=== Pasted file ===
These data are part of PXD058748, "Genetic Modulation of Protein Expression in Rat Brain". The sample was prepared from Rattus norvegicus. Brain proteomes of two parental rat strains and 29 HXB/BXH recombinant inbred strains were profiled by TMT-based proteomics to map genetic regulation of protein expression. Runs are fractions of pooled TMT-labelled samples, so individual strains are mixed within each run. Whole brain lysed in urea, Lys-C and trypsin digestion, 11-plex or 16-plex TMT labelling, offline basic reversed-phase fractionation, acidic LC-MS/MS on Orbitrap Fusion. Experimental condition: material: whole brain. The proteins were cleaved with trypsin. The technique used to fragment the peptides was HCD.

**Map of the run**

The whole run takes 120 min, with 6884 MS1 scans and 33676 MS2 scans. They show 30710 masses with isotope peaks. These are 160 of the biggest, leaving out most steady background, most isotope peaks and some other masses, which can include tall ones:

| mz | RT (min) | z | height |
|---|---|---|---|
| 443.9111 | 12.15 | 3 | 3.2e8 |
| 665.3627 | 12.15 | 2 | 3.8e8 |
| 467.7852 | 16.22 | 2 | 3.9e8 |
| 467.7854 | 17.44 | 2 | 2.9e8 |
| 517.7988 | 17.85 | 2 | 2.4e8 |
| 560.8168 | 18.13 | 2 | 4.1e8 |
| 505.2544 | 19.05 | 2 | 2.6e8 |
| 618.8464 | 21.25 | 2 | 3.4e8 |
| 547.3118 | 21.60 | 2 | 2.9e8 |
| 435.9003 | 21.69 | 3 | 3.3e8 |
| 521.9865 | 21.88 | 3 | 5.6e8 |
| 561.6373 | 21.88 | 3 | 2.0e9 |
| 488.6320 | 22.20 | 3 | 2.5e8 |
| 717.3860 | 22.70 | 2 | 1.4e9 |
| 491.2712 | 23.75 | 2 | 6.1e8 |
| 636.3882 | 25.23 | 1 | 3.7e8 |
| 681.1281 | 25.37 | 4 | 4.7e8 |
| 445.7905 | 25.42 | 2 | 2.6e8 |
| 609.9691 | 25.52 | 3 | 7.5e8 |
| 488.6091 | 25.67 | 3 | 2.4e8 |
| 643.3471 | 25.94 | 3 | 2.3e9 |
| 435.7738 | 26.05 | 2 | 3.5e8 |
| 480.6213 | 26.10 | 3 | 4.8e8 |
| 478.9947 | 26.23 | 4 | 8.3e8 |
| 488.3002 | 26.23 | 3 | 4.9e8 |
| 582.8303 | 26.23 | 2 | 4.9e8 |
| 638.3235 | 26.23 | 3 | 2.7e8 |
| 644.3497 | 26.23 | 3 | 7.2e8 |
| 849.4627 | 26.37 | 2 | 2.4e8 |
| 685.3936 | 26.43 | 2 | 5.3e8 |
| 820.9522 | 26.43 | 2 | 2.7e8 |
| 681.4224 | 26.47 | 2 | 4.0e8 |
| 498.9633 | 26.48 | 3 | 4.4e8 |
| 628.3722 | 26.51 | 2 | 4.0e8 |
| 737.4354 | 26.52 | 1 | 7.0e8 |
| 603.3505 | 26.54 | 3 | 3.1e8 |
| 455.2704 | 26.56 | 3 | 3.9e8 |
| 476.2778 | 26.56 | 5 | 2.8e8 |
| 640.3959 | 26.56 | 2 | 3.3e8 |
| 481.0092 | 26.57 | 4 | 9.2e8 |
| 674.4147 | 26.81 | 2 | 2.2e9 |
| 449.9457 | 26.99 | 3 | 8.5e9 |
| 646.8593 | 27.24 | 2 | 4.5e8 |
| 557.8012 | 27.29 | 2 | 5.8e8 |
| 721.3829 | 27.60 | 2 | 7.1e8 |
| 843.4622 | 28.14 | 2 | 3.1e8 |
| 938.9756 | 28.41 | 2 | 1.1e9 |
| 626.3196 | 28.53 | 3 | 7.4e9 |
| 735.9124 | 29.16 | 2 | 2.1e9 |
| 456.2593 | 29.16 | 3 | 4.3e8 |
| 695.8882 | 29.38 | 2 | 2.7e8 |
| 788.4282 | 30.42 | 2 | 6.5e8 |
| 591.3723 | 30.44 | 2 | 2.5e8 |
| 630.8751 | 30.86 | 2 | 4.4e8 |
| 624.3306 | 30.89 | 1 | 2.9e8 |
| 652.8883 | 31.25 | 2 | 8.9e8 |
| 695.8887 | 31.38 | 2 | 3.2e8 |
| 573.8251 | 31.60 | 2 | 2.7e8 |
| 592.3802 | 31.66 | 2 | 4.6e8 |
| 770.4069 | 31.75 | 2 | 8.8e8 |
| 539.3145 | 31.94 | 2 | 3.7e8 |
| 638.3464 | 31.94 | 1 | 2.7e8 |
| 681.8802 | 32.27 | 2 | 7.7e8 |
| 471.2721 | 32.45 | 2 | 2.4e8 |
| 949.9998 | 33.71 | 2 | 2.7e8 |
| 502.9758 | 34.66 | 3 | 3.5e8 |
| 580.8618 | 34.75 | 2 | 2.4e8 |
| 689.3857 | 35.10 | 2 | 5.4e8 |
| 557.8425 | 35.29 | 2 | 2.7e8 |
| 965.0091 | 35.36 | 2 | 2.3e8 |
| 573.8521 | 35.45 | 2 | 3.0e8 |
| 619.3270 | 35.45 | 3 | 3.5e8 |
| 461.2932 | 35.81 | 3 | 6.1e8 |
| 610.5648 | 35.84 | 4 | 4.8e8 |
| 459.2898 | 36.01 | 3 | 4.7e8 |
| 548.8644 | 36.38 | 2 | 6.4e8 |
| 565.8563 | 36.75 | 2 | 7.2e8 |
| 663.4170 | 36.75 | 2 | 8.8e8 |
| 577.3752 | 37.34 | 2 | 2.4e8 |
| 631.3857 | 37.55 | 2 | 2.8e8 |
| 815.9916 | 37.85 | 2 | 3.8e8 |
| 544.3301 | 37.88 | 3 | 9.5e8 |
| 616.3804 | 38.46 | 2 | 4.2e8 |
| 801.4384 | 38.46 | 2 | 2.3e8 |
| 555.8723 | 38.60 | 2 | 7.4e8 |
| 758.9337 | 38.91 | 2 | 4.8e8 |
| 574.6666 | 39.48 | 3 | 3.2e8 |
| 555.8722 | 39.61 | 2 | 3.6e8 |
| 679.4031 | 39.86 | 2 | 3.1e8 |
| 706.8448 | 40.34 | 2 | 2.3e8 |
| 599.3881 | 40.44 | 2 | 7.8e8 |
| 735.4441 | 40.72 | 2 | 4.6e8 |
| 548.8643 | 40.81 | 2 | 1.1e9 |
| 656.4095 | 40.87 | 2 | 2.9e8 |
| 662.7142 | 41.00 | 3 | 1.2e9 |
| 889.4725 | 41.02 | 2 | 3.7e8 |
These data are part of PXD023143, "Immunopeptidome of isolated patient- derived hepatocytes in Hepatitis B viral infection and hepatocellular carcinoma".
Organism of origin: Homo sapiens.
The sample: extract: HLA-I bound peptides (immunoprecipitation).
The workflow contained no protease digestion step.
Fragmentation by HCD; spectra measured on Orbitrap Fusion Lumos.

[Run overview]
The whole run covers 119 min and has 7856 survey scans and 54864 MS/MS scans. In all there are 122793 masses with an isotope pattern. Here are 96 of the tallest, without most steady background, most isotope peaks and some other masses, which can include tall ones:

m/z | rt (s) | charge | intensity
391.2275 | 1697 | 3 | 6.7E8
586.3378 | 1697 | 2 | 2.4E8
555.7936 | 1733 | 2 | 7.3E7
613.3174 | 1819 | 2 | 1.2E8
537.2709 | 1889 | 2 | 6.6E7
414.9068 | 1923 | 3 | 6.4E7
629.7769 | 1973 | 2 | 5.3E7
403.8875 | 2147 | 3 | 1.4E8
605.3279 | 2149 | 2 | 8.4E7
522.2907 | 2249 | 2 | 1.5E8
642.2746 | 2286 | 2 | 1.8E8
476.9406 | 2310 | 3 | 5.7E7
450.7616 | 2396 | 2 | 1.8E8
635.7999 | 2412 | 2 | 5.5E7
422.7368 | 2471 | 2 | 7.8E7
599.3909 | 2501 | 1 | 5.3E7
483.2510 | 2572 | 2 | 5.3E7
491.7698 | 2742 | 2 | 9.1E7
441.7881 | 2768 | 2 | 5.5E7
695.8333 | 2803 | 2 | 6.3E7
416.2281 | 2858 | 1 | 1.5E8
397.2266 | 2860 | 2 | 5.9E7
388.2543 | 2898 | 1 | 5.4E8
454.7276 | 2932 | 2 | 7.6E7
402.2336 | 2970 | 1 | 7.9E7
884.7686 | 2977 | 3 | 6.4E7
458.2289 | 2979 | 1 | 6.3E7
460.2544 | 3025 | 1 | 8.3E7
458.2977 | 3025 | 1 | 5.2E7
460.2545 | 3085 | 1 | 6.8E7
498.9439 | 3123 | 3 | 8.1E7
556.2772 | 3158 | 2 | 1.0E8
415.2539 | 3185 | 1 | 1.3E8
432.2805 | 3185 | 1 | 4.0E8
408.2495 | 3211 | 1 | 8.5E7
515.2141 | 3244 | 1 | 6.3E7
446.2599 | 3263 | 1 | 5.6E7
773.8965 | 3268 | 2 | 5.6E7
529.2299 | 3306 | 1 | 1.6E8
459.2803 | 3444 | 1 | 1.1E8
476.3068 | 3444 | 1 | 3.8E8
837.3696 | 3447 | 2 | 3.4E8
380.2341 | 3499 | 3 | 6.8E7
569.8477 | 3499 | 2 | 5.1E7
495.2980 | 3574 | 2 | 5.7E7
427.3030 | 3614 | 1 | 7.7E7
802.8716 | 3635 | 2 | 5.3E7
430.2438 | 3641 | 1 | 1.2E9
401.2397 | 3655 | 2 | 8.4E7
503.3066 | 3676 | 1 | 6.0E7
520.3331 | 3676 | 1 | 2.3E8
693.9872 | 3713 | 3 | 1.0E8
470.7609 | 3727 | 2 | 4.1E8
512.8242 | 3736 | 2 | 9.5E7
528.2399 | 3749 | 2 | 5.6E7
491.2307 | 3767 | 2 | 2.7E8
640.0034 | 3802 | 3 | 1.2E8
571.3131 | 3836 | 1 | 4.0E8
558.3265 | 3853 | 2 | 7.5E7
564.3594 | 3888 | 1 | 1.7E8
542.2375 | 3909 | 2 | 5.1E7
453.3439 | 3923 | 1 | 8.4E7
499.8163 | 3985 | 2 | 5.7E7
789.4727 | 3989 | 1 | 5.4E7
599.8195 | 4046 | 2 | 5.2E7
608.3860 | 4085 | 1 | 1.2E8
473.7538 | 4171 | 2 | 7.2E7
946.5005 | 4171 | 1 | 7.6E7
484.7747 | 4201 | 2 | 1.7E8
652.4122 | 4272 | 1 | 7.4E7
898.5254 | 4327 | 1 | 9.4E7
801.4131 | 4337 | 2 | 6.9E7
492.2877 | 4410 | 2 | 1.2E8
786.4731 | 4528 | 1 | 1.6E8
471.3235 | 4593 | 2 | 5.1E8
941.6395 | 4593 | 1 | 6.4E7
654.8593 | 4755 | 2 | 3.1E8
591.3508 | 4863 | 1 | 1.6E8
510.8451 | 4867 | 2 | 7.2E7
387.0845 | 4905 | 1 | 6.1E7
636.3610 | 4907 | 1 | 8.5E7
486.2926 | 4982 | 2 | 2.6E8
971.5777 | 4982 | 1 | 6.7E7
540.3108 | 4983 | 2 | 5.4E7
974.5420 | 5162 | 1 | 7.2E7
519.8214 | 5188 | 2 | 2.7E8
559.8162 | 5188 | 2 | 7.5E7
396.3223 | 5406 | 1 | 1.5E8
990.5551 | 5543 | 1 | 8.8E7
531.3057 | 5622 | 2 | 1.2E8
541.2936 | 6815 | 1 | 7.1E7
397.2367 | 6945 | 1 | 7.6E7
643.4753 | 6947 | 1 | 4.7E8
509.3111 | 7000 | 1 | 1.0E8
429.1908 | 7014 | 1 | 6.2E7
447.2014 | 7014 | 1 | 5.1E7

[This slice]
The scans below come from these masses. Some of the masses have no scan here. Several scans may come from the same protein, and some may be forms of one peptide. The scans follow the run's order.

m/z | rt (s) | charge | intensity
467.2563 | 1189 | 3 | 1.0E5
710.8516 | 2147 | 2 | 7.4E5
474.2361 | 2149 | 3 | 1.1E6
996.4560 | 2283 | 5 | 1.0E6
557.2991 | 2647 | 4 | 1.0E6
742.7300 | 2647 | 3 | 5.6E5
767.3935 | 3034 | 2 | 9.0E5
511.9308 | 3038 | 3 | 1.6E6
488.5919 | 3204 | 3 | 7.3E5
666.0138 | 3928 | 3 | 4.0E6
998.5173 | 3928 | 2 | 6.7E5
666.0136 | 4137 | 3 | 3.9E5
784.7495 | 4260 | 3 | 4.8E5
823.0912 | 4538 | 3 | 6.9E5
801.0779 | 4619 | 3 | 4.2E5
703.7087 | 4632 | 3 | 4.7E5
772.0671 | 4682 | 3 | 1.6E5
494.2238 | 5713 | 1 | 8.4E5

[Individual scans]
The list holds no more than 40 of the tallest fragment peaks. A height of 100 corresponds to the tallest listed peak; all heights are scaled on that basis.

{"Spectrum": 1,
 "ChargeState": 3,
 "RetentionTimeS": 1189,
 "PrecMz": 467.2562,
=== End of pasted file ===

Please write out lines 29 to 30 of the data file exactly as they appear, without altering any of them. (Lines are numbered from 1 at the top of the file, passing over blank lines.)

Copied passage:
| 478.9947 | 26.23 | 4 | 8.3e8 |
| 488.3002 | 26.23 | 3 | 4.9e8 |